# Pass-by-value and Pass-by-reference

February 24, 2023 | 12:46 AM

In programming, variables can be passed to functions or methods in two ways: pass-by-value and pass-by-reference. These two methods are fundamental to programming and are used in different programming languages. Understanding the difference between the two is important for writing efficient and effective code.

### Pass-by-value

When a variable is passed by value, a copy of the variable is made and passed to the function. The function then operates on the copy of the variable, leaving the original variable unchanged. Any changes made to the variable within the function will not affect the original variable. Pass-by-value is used in languages such as C, C++, Java, and Python (for primitive data types).

Here’s an example of pass-by-value in Python:

``````def square(num):
num = num ** 2
return num

x = 5
print(square(x))   # output: 25
print(x)           # output: 5``````

In the above example, the variable `x` is passed to the `square` function as a parameter. However, since Python uses pass-by-value, the function creates a copy of `x` called `num` and squares it. The original variable `x` remains unchanged.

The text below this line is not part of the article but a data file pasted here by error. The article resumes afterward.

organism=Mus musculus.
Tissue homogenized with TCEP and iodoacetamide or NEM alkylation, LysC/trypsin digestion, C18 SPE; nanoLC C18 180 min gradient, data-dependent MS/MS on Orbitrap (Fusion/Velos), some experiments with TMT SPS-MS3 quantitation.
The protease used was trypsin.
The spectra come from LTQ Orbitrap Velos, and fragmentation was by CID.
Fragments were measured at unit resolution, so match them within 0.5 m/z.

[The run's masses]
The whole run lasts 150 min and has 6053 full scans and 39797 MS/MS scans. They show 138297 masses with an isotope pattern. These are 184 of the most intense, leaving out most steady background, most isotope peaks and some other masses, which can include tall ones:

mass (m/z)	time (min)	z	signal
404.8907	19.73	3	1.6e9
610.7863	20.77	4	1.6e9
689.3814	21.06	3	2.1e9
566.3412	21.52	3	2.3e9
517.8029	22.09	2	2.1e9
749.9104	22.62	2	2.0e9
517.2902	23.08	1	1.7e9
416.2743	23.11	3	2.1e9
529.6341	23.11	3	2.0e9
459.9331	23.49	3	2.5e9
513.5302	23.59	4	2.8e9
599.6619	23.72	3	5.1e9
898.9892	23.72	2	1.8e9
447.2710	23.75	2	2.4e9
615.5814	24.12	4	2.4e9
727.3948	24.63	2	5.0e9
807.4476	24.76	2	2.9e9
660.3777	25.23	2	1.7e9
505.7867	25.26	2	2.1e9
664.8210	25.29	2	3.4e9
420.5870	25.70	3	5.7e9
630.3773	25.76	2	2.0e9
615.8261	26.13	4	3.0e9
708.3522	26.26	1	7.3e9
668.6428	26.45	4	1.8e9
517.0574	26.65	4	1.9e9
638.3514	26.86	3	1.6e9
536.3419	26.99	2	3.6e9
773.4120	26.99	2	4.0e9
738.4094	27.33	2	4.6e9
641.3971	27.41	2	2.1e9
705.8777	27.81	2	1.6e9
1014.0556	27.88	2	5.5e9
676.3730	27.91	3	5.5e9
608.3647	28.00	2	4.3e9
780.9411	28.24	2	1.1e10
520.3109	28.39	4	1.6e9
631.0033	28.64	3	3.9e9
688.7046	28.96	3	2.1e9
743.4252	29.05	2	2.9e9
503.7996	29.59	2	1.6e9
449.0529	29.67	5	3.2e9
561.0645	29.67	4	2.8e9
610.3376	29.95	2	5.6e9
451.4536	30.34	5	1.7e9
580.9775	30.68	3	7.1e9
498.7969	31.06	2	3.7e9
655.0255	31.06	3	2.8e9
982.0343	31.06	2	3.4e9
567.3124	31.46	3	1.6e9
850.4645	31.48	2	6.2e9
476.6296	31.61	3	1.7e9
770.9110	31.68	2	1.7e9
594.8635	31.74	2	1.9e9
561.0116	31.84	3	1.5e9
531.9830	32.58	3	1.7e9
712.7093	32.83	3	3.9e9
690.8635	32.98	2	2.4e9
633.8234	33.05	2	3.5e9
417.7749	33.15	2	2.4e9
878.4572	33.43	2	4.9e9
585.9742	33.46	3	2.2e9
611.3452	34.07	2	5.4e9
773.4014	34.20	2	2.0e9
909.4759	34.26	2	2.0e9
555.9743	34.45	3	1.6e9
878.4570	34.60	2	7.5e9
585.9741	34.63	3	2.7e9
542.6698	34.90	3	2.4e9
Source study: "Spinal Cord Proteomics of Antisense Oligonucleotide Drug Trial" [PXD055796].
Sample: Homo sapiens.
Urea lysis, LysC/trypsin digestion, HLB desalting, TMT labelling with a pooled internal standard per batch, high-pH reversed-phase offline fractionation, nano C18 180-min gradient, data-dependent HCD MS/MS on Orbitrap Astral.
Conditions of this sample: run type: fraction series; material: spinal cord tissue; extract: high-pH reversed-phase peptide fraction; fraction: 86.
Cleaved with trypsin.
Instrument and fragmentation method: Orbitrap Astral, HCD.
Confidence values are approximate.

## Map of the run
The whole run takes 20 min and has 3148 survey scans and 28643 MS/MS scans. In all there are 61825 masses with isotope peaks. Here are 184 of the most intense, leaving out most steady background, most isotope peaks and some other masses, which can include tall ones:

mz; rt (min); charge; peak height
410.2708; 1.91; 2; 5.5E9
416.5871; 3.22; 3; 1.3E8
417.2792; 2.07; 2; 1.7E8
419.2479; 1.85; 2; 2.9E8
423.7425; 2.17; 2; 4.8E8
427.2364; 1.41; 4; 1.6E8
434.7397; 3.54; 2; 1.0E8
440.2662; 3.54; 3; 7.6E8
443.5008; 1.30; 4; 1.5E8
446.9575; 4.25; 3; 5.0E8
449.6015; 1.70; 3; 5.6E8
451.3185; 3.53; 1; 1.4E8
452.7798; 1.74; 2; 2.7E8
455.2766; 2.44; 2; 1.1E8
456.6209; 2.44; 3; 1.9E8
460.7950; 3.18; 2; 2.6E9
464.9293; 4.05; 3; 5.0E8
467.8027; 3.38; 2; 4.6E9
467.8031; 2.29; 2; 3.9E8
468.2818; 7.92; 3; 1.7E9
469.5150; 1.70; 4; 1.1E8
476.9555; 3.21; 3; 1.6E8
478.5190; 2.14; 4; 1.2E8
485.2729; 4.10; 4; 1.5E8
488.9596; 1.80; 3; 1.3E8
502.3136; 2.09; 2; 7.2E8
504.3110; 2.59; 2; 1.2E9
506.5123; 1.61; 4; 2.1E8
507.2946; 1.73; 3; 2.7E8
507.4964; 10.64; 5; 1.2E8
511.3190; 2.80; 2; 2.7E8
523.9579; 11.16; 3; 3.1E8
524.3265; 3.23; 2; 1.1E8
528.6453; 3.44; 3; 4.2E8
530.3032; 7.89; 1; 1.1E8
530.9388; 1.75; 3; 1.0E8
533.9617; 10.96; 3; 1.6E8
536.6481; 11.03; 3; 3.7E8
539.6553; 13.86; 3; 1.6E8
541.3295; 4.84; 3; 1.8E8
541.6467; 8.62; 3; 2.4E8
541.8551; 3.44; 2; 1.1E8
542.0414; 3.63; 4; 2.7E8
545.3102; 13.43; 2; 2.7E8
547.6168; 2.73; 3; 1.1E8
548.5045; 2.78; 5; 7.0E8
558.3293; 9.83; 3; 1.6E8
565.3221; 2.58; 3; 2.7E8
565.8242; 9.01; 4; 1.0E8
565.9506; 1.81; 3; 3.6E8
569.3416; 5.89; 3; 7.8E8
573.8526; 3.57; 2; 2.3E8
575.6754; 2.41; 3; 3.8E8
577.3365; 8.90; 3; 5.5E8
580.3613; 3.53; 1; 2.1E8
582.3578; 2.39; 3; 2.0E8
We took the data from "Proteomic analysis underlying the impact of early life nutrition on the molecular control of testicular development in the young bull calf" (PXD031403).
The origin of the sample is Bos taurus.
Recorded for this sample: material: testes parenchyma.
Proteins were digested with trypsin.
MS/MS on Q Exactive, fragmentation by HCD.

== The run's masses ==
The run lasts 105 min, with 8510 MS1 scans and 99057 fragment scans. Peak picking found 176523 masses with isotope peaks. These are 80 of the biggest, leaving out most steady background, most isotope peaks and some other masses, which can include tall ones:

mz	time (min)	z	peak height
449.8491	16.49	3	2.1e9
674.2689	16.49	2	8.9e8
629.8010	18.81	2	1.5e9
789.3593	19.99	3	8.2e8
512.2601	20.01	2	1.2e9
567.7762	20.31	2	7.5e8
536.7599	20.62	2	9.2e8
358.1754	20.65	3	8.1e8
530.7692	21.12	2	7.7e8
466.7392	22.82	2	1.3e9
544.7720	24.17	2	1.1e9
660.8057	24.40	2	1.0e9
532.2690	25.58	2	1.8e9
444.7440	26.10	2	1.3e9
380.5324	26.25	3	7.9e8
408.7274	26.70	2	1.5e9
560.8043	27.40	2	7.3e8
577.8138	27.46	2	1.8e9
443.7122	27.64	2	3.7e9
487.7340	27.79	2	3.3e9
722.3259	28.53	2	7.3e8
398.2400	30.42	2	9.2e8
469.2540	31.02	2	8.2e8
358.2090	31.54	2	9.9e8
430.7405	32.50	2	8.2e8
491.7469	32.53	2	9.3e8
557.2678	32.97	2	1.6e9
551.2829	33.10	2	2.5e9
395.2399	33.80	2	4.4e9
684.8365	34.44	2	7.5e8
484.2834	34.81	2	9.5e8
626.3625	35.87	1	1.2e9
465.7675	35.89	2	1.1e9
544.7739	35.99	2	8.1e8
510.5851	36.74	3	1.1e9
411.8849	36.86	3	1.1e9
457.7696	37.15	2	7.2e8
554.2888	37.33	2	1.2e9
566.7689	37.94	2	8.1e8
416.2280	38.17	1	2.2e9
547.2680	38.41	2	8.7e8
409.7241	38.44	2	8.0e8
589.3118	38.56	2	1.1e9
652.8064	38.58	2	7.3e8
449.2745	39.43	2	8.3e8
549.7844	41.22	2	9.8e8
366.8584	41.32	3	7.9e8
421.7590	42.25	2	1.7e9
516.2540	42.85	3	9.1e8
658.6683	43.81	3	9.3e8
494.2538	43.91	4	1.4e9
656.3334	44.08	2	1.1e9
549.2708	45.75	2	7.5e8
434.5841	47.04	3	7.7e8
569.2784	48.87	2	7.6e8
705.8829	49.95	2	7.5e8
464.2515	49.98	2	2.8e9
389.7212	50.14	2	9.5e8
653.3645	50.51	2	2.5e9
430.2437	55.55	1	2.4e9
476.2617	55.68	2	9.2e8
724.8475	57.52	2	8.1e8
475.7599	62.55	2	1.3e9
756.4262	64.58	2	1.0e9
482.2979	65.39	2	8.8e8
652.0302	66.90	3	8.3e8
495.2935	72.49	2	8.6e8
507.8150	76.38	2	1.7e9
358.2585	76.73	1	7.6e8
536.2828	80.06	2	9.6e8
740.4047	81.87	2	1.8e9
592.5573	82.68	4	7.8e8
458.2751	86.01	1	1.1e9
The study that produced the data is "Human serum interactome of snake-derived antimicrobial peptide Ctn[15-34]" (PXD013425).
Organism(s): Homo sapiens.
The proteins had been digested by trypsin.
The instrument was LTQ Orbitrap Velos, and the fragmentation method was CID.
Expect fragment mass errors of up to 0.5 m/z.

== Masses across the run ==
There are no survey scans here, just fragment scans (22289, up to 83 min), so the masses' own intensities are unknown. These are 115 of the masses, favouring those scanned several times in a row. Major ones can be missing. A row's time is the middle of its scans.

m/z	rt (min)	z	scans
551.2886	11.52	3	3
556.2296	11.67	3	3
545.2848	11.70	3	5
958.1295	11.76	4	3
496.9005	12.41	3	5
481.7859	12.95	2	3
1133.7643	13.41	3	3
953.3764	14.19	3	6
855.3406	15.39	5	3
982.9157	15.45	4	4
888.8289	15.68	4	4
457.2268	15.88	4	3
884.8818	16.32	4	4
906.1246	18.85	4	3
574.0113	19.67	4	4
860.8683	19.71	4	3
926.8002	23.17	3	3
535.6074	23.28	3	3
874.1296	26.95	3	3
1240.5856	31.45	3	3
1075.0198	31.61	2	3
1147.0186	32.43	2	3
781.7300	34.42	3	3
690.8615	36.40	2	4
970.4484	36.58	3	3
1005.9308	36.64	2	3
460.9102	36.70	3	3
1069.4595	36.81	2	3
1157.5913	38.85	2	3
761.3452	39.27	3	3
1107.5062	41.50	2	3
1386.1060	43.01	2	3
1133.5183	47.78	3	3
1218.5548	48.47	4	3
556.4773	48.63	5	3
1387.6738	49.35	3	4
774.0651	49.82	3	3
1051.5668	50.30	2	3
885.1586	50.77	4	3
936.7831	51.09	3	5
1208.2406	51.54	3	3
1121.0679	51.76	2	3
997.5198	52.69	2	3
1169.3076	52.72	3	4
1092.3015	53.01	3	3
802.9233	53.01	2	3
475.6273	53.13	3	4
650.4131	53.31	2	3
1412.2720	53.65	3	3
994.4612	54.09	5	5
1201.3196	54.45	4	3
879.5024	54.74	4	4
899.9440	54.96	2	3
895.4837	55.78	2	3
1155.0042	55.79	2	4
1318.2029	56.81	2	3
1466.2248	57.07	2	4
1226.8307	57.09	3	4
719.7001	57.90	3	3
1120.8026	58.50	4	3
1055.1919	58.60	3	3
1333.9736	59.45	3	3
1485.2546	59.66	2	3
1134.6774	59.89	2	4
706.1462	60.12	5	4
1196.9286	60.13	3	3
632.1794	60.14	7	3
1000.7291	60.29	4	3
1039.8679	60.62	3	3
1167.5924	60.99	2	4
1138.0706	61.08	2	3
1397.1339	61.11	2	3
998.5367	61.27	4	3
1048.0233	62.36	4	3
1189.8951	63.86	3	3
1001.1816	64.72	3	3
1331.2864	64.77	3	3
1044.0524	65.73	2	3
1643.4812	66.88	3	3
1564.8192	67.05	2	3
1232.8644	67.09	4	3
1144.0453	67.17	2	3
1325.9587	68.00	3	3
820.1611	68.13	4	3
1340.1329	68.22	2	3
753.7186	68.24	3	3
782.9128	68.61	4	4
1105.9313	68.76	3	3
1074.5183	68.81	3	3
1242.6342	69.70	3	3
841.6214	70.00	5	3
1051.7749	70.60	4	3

### Pass-by-reference

When a variable is passed by reference, a reference to the original variable is passed to the function. The function operates on the original variable, and any changes made to the variable within the function will affect the original variable. Pass-by-reference is used in languages such as C++ (using pointers) and Python (for non-primitive data types).

Here’s an example of pass-by-reference in Python:

``````def add_to_list(item, lst):
lst.append(item)
return lst

my_list = [1, 2, 3]
print(add_to_list(4, my_list))   # output: [1, 2, 3, 4]
print(my_list)                   # output: [1, 2, 3, 4]``````

In the above example, the `add_to_list` function takes in two parameters: `item` and `lst`. `lst` is a reference to the original list `my_list`. Since Python uses pass-by-reference for non-primitive data types, any changes made to `lst` within the function will affect the original `my_list` variable. Therefore, when the function appends the `item` to the `lst`, the original `my_list` variable is also updated.

In conclusion, pass-by-value and pass-by-reference are two methods of passing variables to functions in programming. Pass-by-value creates a copy of the variable, while pass-by-reference passes a reference to the original variable. Understanding the difference between the two is important for writing efficient and effective code.